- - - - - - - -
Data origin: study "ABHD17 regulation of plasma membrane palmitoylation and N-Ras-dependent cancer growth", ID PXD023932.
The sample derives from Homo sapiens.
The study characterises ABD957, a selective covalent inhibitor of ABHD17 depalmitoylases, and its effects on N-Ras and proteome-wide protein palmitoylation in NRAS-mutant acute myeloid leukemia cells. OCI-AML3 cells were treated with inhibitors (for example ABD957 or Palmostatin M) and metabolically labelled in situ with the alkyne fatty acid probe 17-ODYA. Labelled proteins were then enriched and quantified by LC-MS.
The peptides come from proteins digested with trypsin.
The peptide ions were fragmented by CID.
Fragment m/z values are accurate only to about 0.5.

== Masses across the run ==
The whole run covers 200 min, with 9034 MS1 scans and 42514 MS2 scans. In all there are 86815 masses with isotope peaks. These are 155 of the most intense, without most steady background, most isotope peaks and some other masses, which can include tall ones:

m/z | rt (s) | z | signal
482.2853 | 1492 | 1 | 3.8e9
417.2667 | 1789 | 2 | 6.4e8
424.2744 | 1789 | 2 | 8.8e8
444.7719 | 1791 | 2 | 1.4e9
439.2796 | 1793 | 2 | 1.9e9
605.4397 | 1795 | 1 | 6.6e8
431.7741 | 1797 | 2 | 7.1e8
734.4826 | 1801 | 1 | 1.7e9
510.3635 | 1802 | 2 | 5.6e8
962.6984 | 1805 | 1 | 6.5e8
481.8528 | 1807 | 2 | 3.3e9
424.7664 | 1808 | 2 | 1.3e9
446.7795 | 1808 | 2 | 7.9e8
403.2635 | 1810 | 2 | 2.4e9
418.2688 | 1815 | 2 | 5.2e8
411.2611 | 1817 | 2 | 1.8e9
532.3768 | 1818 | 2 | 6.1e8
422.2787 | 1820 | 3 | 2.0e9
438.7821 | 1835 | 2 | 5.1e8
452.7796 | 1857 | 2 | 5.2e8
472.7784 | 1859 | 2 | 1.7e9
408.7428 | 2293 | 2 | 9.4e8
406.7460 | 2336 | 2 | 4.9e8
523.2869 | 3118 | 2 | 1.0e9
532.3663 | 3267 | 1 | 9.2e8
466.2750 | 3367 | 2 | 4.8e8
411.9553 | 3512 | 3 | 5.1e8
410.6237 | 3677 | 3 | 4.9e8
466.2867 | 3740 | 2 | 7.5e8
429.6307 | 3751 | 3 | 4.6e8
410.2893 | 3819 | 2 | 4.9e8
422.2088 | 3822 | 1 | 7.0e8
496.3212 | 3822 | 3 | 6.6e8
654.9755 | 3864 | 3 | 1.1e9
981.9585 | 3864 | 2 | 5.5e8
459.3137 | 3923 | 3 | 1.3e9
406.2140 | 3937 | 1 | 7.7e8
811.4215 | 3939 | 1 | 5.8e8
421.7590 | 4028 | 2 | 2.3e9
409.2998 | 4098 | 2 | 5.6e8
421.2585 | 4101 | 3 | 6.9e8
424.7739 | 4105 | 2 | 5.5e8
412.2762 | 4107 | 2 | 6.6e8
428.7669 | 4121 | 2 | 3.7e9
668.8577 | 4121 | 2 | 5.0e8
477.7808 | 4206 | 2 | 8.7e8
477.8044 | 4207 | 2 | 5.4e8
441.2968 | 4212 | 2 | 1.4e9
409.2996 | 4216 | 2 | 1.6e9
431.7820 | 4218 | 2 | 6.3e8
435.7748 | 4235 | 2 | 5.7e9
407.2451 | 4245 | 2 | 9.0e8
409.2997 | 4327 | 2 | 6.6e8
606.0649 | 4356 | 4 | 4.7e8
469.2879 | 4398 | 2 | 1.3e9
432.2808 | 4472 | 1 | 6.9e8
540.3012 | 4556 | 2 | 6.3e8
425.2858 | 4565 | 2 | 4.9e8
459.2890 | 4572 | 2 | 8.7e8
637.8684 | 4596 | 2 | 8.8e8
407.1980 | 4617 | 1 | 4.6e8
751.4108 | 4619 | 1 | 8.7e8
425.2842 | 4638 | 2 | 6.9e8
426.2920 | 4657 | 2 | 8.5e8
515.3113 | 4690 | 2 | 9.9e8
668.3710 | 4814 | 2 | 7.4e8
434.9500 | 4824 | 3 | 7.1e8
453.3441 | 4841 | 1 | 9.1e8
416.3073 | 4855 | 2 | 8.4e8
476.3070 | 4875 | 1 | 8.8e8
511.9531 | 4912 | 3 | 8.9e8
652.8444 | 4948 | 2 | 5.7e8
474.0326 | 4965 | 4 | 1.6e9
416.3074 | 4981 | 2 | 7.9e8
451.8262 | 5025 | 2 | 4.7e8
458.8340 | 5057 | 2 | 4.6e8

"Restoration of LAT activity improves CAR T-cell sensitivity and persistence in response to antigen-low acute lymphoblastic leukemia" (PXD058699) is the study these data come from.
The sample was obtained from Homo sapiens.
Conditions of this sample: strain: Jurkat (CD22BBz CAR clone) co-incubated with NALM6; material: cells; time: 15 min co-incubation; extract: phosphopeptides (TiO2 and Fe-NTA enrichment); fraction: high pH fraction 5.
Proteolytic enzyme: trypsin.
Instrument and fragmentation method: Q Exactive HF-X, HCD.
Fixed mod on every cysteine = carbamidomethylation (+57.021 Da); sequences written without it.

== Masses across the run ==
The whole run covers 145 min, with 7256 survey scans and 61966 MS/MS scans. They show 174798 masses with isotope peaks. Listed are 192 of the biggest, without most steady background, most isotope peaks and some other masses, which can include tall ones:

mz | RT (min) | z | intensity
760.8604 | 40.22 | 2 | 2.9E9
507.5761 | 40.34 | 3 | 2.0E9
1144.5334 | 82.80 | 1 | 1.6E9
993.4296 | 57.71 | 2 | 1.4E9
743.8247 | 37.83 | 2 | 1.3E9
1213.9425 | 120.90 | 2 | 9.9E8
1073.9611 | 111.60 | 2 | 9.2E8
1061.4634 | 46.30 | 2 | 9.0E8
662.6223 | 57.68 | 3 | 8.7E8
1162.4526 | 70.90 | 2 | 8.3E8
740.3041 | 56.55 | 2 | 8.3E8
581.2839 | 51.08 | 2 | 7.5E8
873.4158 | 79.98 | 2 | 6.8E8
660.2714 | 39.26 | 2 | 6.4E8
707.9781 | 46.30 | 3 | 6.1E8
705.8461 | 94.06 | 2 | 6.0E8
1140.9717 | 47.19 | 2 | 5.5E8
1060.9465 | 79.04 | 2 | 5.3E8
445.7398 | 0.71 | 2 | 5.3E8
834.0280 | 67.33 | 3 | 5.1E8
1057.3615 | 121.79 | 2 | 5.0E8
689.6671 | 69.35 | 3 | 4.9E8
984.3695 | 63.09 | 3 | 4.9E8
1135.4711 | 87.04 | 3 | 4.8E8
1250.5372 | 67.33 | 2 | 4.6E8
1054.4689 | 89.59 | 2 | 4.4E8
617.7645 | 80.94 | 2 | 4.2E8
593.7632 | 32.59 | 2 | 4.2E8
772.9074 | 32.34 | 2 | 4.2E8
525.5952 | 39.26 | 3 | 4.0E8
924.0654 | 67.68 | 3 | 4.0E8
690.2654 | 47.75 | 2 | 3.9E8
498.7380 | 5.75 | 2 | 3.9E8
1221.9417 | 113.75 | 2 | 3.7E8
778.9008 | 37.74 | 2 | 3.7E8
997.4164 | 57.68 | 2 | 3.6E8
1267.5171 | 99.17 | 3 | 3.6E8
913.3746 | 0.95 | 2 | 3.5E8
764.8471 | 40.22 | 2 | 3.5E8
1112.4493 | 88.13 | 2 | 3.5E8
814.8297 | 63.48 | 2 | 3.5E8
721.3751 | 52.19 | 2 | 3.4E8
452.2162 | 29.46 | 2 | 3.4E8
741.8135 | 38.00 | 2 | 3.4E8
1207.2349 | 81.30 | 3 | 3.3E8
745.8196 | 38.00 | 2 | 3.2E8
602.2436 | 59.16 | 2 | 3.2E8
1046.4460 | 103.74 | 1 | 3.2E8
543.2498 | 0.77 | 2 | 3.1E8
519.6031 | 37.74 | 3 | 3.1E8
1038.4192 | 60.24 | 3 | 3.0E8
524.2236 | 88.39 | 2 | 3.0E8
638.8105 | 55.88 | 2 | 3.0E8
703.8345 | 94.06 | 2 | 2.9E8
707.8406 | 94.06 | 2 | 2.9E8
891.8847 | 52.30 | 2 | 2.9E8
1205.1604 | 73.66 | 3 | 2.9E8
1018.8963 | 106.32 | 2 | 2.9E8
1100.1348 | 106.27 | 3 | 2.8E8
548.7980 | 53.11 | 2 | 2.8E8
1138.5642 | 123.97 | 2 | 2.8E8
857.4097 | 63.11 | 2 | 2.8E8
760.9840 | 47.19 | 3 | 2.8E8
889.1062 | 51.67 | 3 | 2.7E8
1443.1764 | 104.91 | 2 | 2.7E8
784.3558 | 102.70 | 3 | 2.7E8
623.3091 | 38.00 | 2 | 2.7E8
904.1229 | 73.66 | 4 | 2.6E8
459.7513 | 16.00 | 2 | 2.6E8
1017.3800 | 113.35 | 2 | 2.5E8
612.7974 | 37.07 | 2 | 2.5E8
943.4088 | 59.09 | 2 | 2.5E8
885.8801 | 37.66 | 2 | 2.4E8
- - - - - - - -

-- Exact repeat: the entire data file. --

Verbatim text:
Data origin: study "ABHD17 regulation of plasma membrane palmitoylation and N-Ras-dependent cancer growth", ID PXD023932.
The sample derives from Homo sapiens.
The study characterises ABD957, a selective covalent inhibitor of ABHD17 depalmitoylases, and its effects on N-Ras and proteome-wide protein palmitoylation in NRAS-mutant acute myeloid leukemia cells. OCI-AML3 cells were treated with inhibitors (for example ABD957 or Palmostatin M) and metabolically labelled in situ with the alkyne fatty acid probe 17-ODYA. Labelled proteins were then enriched and quantified by LC-MS.
The peptides come from proteins digested with trypsin.
The peptide ions were fragmented by CID.
Fragment m/z values are accurate only to about 0.5.

== Masses across the run ==
The whole run covers 200 min, with 9034 MS1 scans and 42514 MS2 scans. In all there are 86815 masses with isotope peaks. These are 155 of the most intense, without most steady background, most isotope peaks and some other masses, which can include tall ones:

m/z | rt (s) | z | signal
482.2853 | 1492 | 1 | 3.8e9
417.2667 | 1789 | 2 | 6.4e8
424.2744 | 1789 | 2 | 8.8e8
444.7719 | 1791 | 2 | 1.4e9
439.2796 | 1793 | 2 | 1.9e9
605.4397 | 1795 | 1 | 6.6e8
431.7741 | 1797 | 2 | 7.1e8
734.4826 | 1801 | 1 | 1.7e9
510.3635 | 1802 | 2 | 5.6e8
962.6984 | 1805 | 1 | 6.5e8
481.8528 | 1807 | 2 | 3.3e9
424.7664 | 1808 | 2 | 1.3e9
446.7795 | 1808 | 2 | 7.9e8
403.2635 | 1810 | 2 | 2.4e9
418.2688 | 1815 | 2 | 5.2e8
411.2611 | 1817 | 2 | 1.8e9
532.3768 | 1818 | 2 | 6.1e8
422.2787 | 1820 | 3 | 2.0e9
438.7821 | 1835 | 2 | 5.1e8
452.7796 | 1857 | 2 | 5.2e8
472.7784 | 1859 | 2 | 1.7e9
408.7428 | 2293 | 2 | 9.4e8
406.7460 | 2336 | 2 | 4.9e8
523.2869 | 3118 | 2 | 1.0e9
532.3663 | 3267 | 1 | 9.2e8
466.2750 | 3367 | 2 | 4.8e8
411.9553 | 3512 | 3 | 5.1e8
410.6237 | 3677 | 3 | 4.9e8
466.2867 | 3740 | 2 | 7.5e8
429.6307 | 3751 | 3 | 4.6e8
410.2893 | 3819 | 2 | 4.9e8
422.2088 | 3822 | 1 | 7.0e8
496.3212 | 3822 | 3 | 6.6e8
654.9755 | 3864 | 3 | 1.1e9
981.9585 | 3864 | 2 | 5.5e8
459.3137 | 3923 | 3 | 1.3e9
406.2140 | 3937 | 1 | 7.7e8
811.4215 | 3939 | 1 | 5.8e8
421.7590 | 4028 | 2 | 2.3e9
409.2998 | 4098 | 2 | 5.6e8
421.2585 | 4101 | 3 | 6.9e8
424.7739 | 4105 | 2 | 5.5e8
412.2762 | 4107 | 2 | 6.6e8
428.7669 | 4121 | 2 | 3.7e9
668.8577 | 4121 | 2 | 5.0e8
477.7808 | 4206 | 2 | 8.7e8
477.8044 | 4207 | 2 | 5.4e8
441.2968 | 4212 | 2 | 1.4e9
409.2996 | 4216 | 2 | 1.6e9
431.7820 | 4218 | 2 | 6.3e8
435.7748 | 4235 | 2 | 5.7e9
407.2451 | 4245 | 2 | 9.0e8
409.2997 | 4327 | 2 | 6.6e8
606.0649 | 4356 | 4 | 4.7e8
469.2879 | 4398 | 2 | 1.3e9
432.2808 | 4472 | 1 | 6.9e8
540.3012 | 4556 | 2 | 6.3e8
425.2858 | 4565 | 2 | 4.9e8
459.2890 | 4572 | 2 | 8.7e8
637.8684 | 4596 | 2 | 8.8e8
407.1980 | 4617 | 1 | 4.6e8
751.4108 | 4619 | 1 | 8.7e8
425.2842 | 4638 | 2 | 6.9e8
426.2920 | 4657 | 2 | 8.5e8
515.3113 | 4690 | 2 | 9.9e8
668.3710 | 4814 | 2 | 7.4e8
434.9500 | 4824 | 3 | 7.1e8
453.3441 | 4841 | 1 | 9.1e8
416.3073 | 4855 | 2 | 8.4e8
476.3070 | 4875 | 1 | 8.8e8
511.9531 | 4912 | 3 | 8.9e8
652.8444 | 4948 | 2 | 5.7e8
474.0326 | 4965 | 4 | 1.6e9
416.3074 | 4981 | 2 | 7.9e8
451.8262 | 5025 | 2 | 4.7e8
458.8340 | 5057 | 2 | 4.6e8

"Restoration of LAT activity improves CAR T-cell sensitivity and persistence in response to antigen-low acute lymphoblastic leukemia" (PXD058699) is the study these data come from.
The sample was obtained from Homo sapiens.
Conditions of this sample: strain: Jurkat (CD22BBz CAR clone) co-incubated with NALM6; material: cells; time: 15 min co-incubation; extract: phosphopeptides (TiO2 and Fe-NTA enrichment); fraction: high pH fraction 5.
Proteolytic enzyme: trypsin.
Instrument and fragmentation method: Q Exactive HF-X, HCD.
Fixed mod on every cysteine = carbamidomethylation (+57.021 Da); sequences written without it.

== Masses across the run ==
The whole run covers 145 min, with 7256 survey scans and 61966 MS/MS scans. They show 174798 masses with isotope peaks. Listed are 192 of the biggest, without most steady background, most isotope peaks and some other masses, which can include tall ones:

mz | RT (min) | z | intensity
760.8604 | 40.22 | 2 | 2.9E9
507.5761 | 40.34 | 3 | 2.0E9
1144.5334 | 82.80 | 1 | 1.6E9
993.4296 | 57.71 | 2 | 1.4E9
743.8247 | 37.83 | 2 | 1.3E9
1213.9425 | 120.90 | 2 | 9.9E8
1073.9611 | 111.60 | 2 | 9.2E8
1061.4634 | 46.30 | 2 | 9.0E8
662.6223 | 57.68 | 3 | 8.7E8
1162.4526 | 70.90 | 2 | 8.3E8
740.3041 | 56.55 | 2 | 8.3E8
581.2839 | 51.08 | 2 | 7.5E8
873.4158 | 79.98 | 2 | 6.8E8
660.2714 | 39.26 | 2 | 6.4E8
707.9781 | 46.30 | 3 | 6.1E8
705.8461 | 94.06 | 2 | 6.0E8
1140.9717 | 47.19 | 2 | 5.5E8
1060.9465 | 79.04 | 2 | 5.3E8
445.7398 | 0.71 | 2 | 5.3E8
834.0280 | 67.33 | 3 | 5.1E8
1057.3615 | 121.79 | 2 | 5.0E8
689.6671 | 69.35 | 3 | 4.9E8
984.3695 | 63.09 | 3 | 4.9E8
1135.4711 | 87.04 | 3 | 4.8E8
1250.5372 | 67.33 | 2 | 4.6E8
1054.4689 | 89.59 | 2 | 4.4E8
617.7645 | 80.94 | 2 | 4.2E8
593.7632 | 32.59 | 2 | 4.2E8
772.9074 | 32.34 | 2 | 4.2E8
525.5952 | 39.26 | 3 | 4.0E8
924.0654 | 67.68 | 3 | 4.0E8
690.2654 | 47.75 | 2 | 3.9E8
498.7380 | 5.75 | 2 | 3.9E8
1221.9417 | 113.75 | 2 | 3.7E8
778.9008 | 37.74 | 2 | 3.7E8
997.4164 | 57.68 | 2 | 3.6E8
1267.5171 | 99.17 | 3 | 3.6E8
913.3746 | 0.95 | 2 | 3.5E8
764.8471 | 40.22 | 2 | 3.5E8
1112.4493 | 88.13 | 2 | 3.5E8
814.8297 | 63.48 | 2 | 3.5E8
721.3751 | 52.19 | 2 | 3.4E8
452.2162 | 29.46 | 2 | 3.4E8
741.8135 | 38.00 | 2 | 3.4E8
1207.2349 | 81.30 | 3 | 3.3E8
745.8196 | 38.00 | 2 | 3.2E8
602.2436 | 59.16 | 2 | 3.2E8
1046.4460 | 103.74 | 1 | 3.2E8
543.2498 | 0.77 | 2 | 3.1E8
519.6031 | 37.74 | 3 | 3.1E8
1038.4192 | 60.24 | 3 | 3.0E8
524.2236 | 88.39 | 2 | 3.0E8
638.8105 | 55.88 | 2 | 3.0E8
703.8345 | 94.06 | 2 | 2.9E8
707.8406 | 94.06 | 2 | 2.9E8
891.8847 | 52.30 | 2 | 2.9E8
1205.1604 | 73.66 | 3 | 2.9E8
1018.8963 | 106.32 | 2 | 2.9E8
1100.1348 | 106.27 | 3 | 2.8E8
548.7980 | 53.11 | 2 | 2.8E8
1138.5642 | 123.97 | 2 | 2.8E8
857.4097 | 63.11 | 2 | 2.8E8
760.9840 | 47.19 | 3 | 2.8E8
889.1062 | 51.67 | 3 | 2.7E8
1443.1764 | 104.91 | 2 | 2.7E8
784.3558 | 102.70 | 3 | 2.7E8
623.3091 | 38.00 | 2 | 2.7E8
904.1229 | 73.66 | 4 | 2.6E8
459.7513 | 16.00 | 2 | 2.6E8
1017.3800 | 113.35 | 2 | 2.5E8
612.7974 | 37.07 | 2 | 2.5E8
943.4088 | 59.09 | 2 | 2.5E8
885.8801 | 37.66 | 2 | 2.4E8